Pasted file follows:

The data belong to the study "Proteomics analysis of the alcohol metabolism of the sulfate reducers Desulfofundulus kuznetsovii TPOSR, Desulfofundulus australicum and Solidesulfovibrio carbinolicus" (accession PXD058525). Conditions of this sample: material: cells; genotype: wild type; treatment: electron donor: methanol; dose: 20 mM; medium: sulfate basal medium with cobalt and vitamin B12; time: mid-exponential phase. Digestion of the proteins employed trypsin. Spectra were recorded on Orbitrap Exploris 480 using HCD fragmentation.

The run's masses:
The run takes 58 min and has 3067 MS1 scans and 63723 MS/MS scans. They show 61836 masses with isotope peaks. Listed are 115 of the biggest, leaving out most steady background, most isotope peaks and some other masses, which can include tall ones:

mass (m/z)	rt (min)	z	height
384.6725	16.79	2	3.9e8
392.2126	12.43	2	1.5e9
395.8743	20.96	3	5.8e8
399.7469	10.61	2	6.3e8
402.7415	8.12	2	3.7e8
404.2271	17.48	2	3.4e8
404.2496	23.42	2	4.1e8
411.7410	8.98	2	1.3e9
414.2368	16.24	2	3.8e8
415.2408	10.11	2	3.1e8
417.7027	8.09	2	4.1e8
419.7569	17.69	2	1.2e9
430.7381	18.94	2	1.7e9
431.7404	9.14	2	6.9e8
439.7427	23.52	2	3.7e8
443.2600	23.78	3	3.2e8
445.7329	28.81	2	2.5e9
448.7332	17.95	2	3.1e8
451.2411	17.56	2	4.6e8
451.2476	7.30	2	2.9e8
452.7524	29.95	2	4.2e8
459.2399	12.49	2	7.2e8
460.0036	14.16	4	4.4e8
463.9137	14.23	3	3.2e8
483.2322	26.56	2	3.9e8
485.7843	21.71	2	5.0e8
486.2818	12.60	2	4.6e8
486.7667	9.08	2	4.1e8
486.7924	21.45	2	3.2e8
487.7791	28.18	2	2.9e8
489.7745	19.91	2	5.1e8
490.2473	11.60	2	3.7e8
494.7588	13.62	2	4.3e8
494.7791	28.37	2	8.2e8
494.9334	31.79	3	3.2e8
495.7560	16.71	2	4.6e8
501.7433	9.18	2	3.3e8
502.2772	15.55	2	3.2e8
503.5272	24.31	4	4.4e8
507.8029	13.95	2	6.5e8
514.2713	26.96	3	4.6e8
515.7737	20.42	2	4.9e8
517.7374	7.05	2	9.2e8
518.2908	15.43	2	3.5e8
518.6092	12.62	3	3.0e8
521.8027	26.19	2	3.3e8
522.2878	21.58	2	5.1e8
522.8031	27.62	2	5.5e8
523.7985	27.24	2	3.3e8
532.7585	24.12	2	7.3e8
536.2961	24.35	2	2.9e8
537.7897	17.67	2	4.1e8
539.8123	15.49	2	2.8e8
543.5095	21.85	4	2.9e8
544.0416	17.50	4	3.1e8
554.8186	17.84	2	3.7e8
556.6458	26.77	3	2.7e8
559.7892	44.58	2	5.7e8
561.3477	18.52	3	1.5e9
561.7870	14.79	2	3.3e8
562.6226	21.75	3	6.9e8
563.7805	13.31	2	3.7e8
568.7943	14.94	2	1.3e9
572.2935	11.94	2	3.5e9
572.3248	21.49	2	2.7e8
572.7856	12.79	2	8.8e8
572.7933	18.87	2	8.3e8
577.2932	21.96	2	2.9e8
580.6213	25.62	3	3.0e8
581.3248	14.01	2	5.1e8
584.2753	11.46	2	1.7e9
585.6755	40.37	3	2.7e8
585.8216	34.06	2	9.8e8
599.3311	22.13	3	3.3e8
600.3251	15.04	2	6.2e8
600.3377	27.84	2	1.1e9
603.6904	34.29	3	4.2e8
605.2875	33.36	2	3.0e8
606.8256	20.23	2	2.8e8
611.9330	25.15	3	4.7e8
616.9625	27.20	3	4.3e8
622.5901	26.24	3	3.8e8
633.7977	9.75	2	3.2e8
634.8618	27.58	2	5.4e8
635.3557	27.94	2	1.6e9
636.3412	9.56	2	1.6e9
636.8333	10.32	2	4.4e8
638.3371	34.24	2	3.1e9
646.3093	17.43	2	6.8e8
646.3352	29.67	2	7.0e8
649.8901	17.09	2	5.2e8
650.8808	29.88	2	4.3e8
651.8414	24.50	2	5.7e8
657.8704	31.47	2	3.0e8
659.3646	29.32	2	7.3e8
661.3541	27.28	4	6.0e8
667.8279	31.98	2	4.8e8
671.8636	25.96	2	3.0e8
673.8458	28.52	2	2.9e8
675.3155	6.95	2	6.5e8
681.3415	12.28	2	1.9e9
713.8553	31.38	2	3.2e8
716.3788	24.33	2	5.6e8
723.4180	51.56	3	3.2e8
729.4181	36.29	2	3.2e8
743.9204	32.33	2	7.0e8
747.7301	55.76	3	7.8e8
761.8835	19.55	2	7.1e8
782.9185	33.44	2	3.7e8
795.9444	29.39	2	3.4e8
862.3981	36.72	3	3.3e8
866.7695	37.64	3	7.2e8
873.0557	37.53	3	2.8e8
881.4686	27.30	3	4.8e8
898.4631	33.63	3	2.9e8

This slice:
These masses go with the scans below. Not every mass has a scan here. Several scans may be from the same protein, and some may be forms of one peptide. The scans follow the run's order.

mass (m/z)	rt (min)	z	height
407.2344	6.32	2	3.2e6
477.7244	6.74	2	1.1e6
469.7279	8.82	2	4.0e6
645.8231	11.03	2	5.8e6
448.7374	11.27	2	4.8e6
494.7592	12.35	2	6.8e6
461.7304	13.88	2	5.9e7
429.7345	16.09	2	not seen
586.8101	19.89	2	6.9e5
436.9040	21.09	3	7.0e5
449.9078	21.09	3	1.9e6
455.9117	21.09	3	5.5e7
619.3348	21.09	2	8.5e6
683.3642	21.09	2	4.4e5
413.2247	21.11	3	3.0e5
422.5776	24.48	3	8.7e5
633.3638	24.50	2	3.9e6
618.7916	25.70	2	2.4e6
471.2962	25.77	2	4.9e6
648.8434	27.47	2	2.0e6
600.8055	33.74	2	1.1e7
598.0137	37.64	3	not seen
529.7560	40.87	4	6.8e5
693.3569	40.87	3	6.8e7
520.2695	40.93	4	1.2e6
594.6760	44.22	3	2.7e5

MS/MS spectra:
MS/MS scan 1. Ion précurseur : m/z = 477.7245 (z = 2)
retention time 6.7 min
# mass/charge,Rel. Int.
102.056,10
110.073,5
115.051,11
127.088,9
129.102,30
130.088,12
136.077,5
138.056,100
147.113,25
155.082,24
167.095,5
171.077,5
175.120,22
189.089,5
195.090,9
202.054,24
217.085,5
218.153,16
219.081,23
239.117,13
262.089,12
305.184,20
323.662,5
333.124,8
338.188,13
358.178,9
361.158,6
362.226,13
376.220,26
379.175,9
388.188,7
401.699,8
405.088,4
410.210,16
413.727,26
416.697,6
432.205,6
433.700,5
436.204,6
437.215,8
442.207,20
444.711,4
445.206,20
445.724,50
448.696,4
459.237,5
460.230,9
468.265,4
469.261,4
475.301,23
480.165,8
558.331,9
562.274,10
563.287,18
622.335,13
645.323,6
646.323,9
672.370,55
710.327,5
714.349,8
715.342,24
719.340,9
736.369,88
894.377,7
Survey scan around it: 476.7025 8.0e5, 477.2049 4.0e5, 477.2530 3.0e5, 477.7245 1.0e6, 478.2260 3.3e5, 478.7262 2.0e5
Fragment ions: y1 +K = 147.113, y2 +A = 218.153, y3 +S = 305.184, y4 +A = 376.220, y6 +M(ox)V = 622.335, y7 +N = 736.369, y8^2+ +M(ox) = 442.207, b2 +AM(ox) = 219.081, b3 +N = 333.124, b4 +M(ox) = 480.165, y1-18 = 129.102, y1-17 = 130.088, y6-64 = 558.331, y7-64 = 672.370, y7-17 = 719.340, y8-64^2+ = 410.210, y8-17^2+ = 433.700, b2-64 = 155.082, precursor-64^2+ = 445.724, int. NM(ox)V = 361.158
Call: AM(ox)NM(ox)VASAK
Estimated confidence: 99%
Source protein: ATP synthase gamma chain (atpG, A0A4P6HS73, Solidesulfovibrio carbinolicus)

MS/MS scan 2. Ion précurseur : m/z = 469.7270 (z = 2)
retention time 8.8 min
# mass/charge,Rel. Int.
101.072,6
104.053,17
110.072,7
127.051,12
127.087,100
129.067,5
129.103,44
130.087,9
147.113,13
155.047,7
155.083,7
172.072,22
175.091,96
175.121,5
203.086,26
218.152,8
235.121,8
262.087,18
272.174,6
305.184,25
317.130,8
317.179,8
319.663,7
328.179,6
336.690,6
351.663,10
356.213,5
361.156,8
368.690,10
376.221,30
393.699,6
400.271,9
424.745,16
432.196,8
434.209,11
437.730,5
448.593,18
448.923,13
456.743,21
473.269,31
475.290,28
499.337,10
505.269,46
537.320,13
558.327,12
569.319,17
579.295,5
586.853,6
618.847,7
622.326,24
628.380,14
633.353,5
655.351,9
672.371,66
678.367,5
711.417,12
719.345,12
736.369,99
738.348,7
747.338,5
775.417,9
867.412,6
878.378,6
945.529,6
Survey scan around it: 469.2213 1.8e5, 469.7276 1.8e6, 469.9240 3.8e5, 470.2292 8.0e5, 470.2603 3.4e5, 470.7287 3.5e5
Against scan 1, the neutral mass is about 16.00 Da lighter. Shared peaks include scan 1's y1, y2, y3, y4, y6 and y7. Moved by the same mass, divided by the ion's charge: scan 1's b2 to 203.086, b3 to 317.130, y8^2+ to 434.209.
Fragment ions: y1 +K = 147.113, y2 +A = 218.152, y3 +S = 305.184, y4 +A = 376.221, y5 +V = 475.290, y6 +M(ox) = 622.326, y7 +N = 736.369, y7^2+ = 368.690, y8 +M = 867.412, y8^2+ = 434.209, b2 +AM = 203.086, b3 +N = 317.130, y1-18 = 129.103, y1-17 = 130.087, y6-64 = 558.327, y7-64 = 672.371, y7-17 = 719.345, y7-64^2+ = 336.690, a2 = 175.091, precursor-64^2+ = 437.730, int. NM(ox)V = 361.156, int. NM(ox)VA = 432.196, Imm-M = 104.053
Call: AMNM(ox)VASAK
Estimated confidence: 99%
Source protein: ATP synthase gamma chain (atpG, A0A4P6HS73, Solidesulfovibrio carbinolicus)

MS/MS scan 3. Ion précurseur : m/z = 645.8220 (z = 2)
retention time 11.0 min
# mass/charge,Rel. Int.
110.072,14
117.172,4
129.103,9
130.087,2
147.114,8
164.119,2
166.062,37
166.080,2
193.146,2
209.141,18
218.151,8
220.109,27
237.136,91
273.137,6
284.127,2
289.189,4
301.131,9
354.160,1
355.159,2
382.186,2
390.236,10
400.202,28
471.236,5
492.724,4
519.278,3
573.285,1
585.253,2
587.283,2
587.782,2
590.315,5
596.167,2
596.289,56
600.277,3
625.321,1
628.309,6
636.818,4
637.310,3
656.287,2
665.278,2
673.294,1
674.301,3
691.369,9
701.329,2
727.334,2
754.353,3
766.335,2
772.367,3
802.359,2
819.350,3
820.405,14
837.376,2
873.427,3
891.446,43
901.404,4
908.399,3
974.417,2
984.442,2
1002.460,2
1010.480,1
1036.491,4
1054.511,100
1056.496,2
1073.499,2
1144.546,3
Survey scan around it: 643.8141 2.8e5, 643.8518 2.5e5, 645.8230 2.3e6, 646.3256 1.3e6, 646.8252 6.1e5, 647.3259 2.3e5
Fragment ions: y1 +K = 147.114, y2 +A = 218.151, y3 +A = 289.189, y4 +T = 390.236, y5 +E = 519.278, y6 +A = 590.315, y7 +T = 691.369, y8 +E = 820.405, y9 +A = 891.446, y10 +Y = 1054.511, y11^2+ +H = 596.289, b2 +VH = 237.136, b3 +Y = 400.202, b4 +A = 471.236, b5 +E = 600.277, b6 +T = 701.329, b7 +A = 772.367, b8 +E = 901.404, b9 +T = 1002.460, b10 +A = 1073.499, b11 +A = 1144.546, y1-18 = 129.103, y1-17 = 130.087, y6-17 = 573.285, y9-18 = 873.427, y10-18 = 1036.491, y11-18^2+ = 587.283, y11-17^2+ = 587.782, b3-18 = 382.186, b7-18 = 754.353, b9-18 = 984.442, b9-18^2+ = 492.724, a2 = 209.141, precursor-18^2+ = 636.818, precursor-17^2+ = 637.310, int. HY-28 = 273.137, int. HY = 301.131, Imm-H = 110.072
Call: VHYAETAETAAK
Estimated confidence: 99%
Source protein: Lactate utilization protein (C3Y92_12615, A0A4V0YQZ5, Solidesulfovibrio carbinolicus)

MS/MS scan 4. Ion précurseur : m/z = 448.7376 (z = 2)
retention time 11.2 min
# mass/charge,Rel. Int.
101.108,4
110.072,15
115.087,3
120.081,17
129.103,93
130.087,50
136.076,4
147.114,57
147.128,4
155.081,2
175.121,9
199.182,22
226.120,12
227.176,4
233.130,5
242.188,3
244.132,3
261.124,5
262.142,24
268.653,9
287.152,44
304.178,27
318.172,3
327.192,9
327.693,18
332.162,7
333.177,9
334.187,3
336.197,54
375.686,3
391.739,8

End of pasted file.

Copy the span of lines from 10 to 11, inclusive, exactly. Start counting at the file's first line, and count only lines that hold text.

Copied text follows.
404.2271	17.48	2	3.4e8
404.2496	23.42	2	4.1e8